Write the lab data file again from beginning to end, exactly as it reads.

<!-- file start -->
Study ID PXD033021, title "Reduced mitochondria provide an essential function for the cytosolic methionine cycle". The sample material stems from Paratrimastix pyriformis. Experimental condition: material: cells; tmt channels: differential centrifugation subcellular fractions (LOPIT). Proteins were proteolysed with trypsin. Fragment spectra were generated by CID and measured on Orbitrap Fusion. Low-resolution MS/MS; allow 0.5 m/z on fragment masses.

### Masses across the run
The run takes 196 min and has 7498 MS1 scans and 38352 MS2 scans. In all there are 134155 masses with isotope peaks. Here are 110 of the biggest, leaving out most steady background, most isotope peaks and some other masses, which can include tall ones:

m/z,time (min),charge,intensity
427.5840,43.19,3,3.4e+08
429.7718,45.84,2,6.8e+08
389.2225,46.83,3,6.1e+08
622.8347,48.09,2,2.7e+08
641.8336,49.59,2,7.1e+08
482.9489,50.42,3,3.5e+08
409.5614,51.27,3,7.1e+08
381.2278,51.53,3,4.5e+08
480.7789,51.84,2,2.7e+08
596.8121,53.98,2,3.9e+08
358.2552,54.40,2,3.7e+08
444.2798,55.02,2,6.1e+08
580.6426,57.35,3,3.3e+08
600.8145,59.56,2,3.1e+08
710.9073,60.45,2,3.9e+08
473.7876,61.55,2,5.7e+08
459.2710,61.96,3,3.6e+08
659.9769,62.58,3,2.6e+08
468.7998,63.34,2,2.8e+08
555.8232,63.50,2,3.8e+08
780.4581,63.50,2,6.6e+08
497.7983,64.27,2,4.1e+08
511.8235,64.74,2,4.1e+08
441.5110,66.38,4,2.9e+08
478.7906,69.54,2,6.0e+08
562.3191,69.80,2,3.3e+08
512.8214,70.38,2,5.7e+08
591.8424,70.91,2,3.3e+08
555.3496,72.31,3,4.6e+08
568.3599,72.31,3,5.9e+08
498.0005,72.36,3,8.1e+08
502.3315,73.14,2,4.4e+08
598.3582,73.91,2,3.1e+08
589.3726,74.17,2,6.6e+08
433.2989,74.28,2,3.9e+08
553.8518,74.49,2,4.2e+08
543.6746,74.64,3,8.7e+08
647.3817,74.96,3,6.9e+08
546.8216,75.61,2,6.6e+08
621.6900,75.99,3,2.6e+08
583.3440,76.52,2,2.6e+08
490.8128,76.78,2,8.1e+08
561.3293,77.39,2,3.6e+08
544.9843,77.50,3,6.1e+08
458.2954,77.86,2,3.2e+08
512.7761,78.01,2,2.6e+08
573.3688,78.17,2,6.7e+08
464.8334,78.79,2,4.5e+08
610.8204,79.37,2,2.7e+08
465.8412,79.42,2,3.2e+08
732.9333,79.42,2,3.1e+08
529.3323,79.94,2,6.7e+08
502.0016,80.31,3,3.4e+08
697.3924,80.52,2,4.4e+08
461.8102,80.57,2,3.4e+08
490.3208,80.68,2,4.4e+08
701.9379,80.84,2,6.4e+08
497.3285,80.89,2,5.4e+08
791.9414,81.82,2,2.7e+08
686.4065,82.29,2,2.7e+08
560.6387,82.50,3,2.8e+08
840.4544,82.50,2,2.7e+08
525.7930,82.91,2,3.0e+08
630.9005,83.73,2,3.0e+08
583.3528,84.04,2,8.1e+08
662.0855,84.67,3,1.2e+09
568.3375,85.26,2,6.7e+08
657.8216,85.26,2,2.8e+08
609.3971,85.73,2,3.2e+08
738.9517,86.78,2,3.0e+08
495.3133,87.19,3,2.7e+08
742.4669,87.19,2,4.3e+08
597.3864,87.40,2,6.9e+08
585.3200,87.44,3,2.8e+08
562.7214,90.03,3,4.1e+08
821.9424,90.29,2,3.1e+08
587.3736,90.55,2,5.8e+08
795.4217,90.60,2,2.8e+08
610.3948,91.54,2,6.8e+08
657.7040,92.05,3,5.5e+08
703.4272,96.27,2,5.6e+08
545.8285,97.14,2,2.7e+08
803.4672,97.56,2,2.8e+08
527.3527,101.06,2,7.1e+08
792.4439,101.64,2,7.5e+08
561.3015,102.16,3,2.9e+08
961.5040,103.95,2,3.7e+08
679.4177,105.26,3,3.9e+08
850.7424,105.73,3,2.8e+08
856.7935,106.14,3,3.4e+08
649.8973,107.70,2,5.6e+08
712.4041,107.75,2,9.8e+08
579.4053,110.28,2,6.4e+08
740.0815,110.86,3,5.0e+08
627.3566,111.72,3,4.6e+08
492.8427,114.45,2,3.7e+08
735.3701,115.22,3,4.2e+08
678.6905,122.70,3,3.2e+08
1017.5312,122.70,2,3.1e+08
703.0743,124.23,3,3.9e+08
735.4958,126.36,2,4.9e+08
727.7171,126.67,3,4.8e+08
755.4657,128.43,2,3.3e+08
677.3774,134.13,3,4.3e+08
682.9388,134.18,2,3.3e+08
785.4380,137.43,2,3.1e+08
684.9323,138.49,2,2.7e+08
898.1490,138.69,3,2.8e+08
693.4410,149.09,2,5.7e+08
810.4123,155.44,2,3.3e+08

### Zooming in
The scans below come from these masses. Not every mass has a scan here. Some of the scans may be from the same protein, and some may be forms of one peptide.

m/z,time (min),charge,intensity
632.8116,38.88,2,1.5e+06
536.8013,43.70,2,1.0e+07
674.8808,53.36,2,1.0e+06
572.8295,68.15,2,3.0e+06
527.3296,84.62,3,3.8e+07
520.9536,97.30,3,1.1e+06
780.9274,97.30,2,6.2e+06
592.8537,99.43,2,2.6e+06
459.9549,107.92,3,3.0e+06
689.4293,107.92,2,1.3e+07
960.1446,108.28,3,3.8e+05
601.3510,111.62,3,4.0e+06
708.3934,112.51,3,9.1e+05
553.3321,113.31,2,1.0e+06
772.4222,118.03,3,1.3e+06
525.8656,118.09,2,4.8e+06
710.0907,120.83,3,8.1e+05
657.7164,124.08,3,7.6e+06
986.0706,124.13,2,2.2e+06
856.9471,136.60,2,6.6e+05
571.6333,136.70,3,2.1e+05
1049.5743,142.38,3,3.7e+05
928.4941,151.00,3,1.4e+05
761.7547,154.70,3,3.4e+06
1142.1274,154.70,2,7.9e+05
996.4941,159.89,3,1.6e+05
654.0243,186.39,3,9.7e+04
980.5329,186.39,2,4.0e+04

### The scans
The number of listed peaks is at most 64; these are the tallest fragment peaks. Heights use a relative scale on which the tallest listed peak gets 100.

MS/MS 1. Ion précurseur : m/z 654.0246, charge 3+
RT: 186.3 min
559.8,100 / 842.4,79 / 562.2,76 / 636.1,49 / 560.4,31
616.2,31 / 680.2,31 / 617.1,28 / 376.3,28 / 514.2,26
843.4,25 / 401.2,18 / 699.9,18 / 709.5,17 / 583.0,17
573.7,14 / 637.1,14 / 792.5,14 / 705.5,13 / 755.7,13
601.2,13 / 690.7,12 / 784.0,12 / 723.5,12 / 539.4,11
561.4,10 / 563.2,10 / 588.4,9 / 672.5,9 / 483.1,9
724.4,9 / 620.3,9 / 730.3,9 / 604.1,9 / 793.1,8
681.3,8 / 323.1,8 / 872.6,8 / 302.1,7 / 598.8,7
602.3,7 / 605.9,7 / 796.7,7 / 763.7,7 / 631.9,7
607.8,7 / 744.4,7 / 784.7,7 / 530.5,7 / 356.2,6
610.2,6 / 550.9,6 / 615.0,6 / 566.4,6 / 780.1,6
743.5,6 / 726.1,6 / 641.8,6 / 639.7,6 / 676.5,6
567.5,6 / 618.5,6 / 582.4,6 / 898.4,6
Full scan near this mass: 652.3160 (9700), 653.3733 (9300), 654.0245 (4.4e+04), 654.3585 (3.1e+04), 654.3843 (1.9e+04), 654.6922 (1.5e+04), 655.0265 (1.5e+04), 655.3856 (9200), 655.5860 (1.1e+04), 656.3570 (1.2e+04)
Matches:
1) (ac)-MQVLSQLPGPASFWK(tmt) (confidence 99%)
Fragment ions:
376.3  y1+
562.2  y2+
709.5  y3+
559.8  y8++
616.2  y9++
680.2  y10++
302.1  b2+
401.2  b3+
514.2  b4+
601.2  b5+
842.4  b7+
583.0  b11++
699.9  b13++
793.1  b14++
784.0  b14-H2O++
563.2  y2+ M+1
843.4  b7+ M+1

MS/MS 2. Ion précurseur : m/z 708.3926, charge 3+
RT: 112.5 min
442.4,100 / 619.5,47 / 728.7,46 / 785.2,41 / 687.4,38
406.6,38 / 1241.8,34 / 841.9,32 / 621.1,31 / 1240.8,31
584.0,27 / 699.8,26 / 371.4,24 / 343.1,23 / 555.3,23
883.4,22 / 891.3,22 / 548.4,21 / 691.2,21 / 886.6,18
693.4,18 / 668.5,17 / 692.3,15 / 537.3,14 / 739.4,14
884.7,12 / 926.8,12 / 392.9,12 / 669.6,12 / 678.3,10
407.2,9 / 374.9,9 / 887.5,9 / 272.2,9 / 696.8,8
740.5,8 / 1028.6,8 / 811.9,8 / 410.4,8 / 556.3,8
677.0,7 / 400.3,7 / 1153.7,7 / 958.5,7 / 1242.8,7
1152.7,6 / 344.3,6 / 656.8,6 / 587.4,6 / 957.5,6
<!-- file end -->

Study ID PXD033021, title "Reduced mitochondria provide an essential function for the cytosolic methionine cycle". The sample material stems from Paratrimastix pyriformis. Experimental condition: material: cells; tmt channels: differential centrifugation subcellular fractions (LOPIT). Proteins were proteolysed with trypsin. Fragment spectra were generated by CID and measured on Orbitrap Fusion. Low-resolution MS/MS; allow 0.5 m/z on fragment masses.

### Masses across the run
The run takes 196 min and has 7498 MS1 scans and 38352 MS2 scans. In all there are 134155 masses with isotope peaks. Here are 110 of the biggest, leaving out most steady background, most isotope peaks and some other masses, which can include tall ones:

m/z,time (min),charge,intensity
427.5840,43.19,3,3.4e+08
429.7718,45.84,2,6.8e+08
389.2225,46.83,3,6.1e+08
622.8347,48.09,2,2.7e+08
641.8336,49.59,2,7.1e+08
482.9489,50.42,3,3.5e+08
409.5614,51.27,3,7.1e+08
381.2278,51.53,3,4.5e+08
480.7789,51.84,2,2.7e+08
596.8121,53.98,2,3.9e+08
358.2552,54.40,2,3.7e+08
444.2798,55.02,2,6.1e+08
580.6426,57.35,3,3.3e+08
600.8145,59.56,2,3.1e+08
710.9073,60.45,2,3.9e+08
473.7876,61.55,2,5.7e+08
459.2710,61.96,3,3.6e+08
659.9769,62.58,3,2.6e+08
468.7998,63.34,2,2.8e+08
555.8232,63.50,2,3.8e+08
780.4581,63.50,2,6.6e+08
497.7983,64.27,2,4.1e+08
511.8235,64.74,2,4.1e+08
441.5110,66.38,4,2.9e+08
478.7906,69.54,2,6.0e+08
562.3191,69.80,2,3.3e+08
512.8214,70.38,2,5.7e+08
591.8424,70.91,2,3.3e+08
555.3496,72.31,3,4.6e+08
568.3599,72.31,3,5.9e+08
498.0005,72.36,3,8.1e+08
502.3315,73.14,2,4.4e+08
598.3582,73.91,2,3.1e+08
589.3726,74.17,2,6.6e+08
433.2989,74.28,2,3.9e+08
553.8518,74.49,2,4.2e+08
543.6746,74.64,3,8.7e+08
647.3817,74.96,3,6.9e+08
546.8216,75.61,2,6.6e+08
621.6900,75.99,3,2.6e+08
583.3440,76.52,2,2.6e+08
490.8128,76.78,2,8.1e+08
561.3293,77.39,2,3.6e+08
544.9843,77.50,3,6.1e+08
458.2954,77.86,2,3.2e+08
512.7761,78.01,2,2.6e+08
573.3688,78.17,2,6.7e+08
464.8334,78.79,2,4.5e+08
610.8204,79.37,2,2.7e+08
465.8412,79.42,2,3.2e+08
732.9333,79.42,2,3.1e+08
529.3323,79.94,2,6.7e+08
502.0016,80.31,3,3.4e+08
697.3924,80.52,2,4.4e+08
461.8102,80.57,2,3.4e+08
490.3208,80.68,2,4.4e+08
701.9379,80.84,2,6.4e+08
497.3285,80.89,2,5.4e+08
791.9414,81.82,2,2.7e+08
686.4065,82.29,2,2.7e+08
560.6387,82.50,3,2.8e+08
840.4544,82.50,2,2.7e+08
525.7930,82.91,2,3.0e+08
630.9005,83.73,2,3.0e+08
583.3528,84.04,2,8.1e+08
662.0855,84.67,3,1.2e+09
568.3375,85.26,2,6.7e+08
657.8216,85.26,2,2.8e+08
609.3971,85.73,2,3.2e+08
738.9517,86.78,2,3.0e+08
495.3133,87.19,3,2.7e+08
742.4669,87.19,2,4.3e+08
597.3864,87.40,2,6.9e+08
585.3200,87.44,3,2.8e+08
562.7214,90.03,3,4.1e+08
821.9424,90.29,2,3.1e+08
587.3736,90.55,2,5.8e+08
795.4217,90.60,2,2.8e+08
610.3948,91.54,2,6.8e+08
657.7040,92.05,3,5.5e+08
703.4272,96.27,2,5.6e+08
545.8285,97.14,2,2.7e+08
803.4672,97.56,2,2.8e+08
527.3527,101.06,2,7.1e+08
792.4439,101.64,2,7.5e+08
561.3015,102.16,3,2.9e+08
961.5040,103.95,2,3.7e+08
679.4177,105.26,3,3.9e+08
850.7424,105.73,3,2.8e+08
856.7935,106.14,3,3.4e+08
649.8973,107.70,2,5.6e+08
712.4041,107.75,2,9.8e+08
579.4053,110.28,2,6.4e+08
740.0815,110.86,3,5.0e+08
627.3566,111.72,3,4.6e+08
492.8427,114.45,2,3.7e+08
735.3701,115.22,3,4.2e+08
678.6905,122.70,3,3.2e+08
1017.5312,122.70,2,3.1e+08
703.0743,124.23,3,3.9e+08
735.4958,126.36,2,4.9e+08
727.7171,126.67,3,4.8e+08
755.4657,128.43,2,3.3e+08
677.3774,134.13,3,4.3e+08
682.9388,134.18,2,3.3e+08
785.4380,137.43,2,3.1e+08
684.9323,138.49,2,2.7e+08
898.1490,138.69,3,2.8e+08
693.4410,149.09,2,5.7e+08
810.4123,155.44,2,3.3e+08

### Zooming in
The scans below come from these masses. Not every mass has a scan here. Some of the scans may be from the same protein, and some may be forms of one peptide.

m/z,time (min),charge,intensity
632.8116,38.88,2,1.5e+06
536.8013,43.70,2,1.0e+07
674.8808,53.36,2,1.0e+06
572.8295,68.15,2,3.0e+06
527.3296,84.62,3,3.8e+07
520.9536,97.30,3,1.1e+06
780.9274,97.30,2,6.2e+06
592.8537,99.43,2,2.6e+06
459.9549,107.92,3,3.0e+06
689.4293,107.92,2,1.3e+07
960.1446,108.28,3,3.8e+05
601.3510,111.62,3,4.0e+06
708.3934,112.51,3,9.1e+05
553.3321,113.31,2,1.0e+06
772.4222,118.03,3,1.3e+06
525.8656,118.09,2,4.8e+06
710.0907,120.83,3,8.1e+05
657.7164,124.08,3,7.6e+06
986.0706,124.13,2,2.2e+06
856.9471,136.60,2,6.6e+05
571.6333,136.70,3,2.1e+05
1049.5743,142.38,3,3.7e+05
928.4941,151.00,3,1.4e+05
761.7547,154.70,3,3.4e+06
1142.1274,154.70,2,7.9e+05
996.4941,159.89,3,1.6e+05
654.0243,186.39,3,9.7e+04
980.5329,186.39,2,4.0e+04

### The scans
The number of listed peaks is at most 64; these are the tallest fragment peaks. Heights use a relative scale on which the tallest listed peak gets 100.

MS/MS 1. Ion précurseur : m/z 654.0246, charge 3+
RT: 186.3 min
559.8,100 / 842.4,79 / 562.2,76 / 636.1,49 / 560.4,31
616.2,31 / 680.2,31 / 617.1,28 / 376.3,28 / 514.2,26
843.4,25 / 401.2,18 / 699.9,18 / 709.5,17 / 583.0,17
573.7,14 / 637.1,14 / 792.5,14 / 705.5,13 / 755.7,13
601.2,13 / 690.7,12 / 784.0,12 / 723.5,12 / 539.4,11
561.4,10 / 563.2,10 / 588.4,9 / 672.5,9 / 483.1,9
724.4,9 / 620.3,9 / 730.3,9 / 604.1,9 / 793.1,8
681.3,8 / 323.1,8 / 872.6,8 / 302.1,7 / 598.8,7
602.3,7 / 605.9,7 / 796.7,7 / 763.7,7 / 631.9,7
607.8,7 / 744.4,7 / 784.7,7 / 530.5,7 / 356.2,6
610.2,6 / 550.9,6 / 615.0,6 / 566.4,6 / 780.1,6
743.5,6 / 726.1,6 / 641.8,6 / 639.7,6 / 676.5,6
567.5,6 / 618.5,6 / 582.4,6 / 898.4,6
Full scan near this mass: 652.3160 (9700), 653.3733 (9300), 654.0245 (4.4e+04), 654.3585 (3.1e+04), 654.3843 (1.9e+04), 654.6922 (1.5e+04), 655.0265 (1.5e+04), 655.3856 (9200), 655.5860 (1.1e+04), 656.3570 (1.2e+04)
Matches:
1) (ac)-MQVLSQLPGPASFWK(tmt) (confidence 99%)
Fragment ions:
376.3  y1+
562.2  y2+
709.5  y3+
559.8  y8++
616.2  y9++
680.2  y10++
302.1  b2+
401.2  b3+
514.2  b4+
601.2  b5+
842.4  b7+
583.0  b11++
699.9  b13++
793.1  b14++
784.0  b14-H2O++
563.2  y2+ M+1
843.4  b7+ M+1

MS/MS 2. Ion précurseur : m/z 708.3926, charge 3+
RT: 112.5 min
442.4,100 / 619.5,47 / 728.7,46 / 785.2,41 / 687.4,38
406.6,38 / 1241.8,34 / 841.9,32 / 621.1,31 / 1240.8,31
584.0,27 / 699.8,26 / 371.4,24 / 343.1,23 / 555.3,23
883.4,22 / 891.3,22 / 548.4,21 / 691.2,21 / 886.6,18
693.4,18 / 668.5,17 / 692.3,15 / 537.3,14 / 739.4,14
884.7,12 / 926.8,12 / 392.9,12 / 669.6,12 / 678.3,10
407.2,9 / 374.9,9 / 887.5,9 / 272.2,9 / 696.8,8
740.5,8 / 1028.6,8 / 811.9,8 / 410.4,8 / 556.3,8
677.0,7 / 400.3,7 / 1153.7,7 / 958.5,7 / 1242.8,7
1152.7,6 / 344.3,6 / 656.8,6 / 587.4,6 / 957.5,6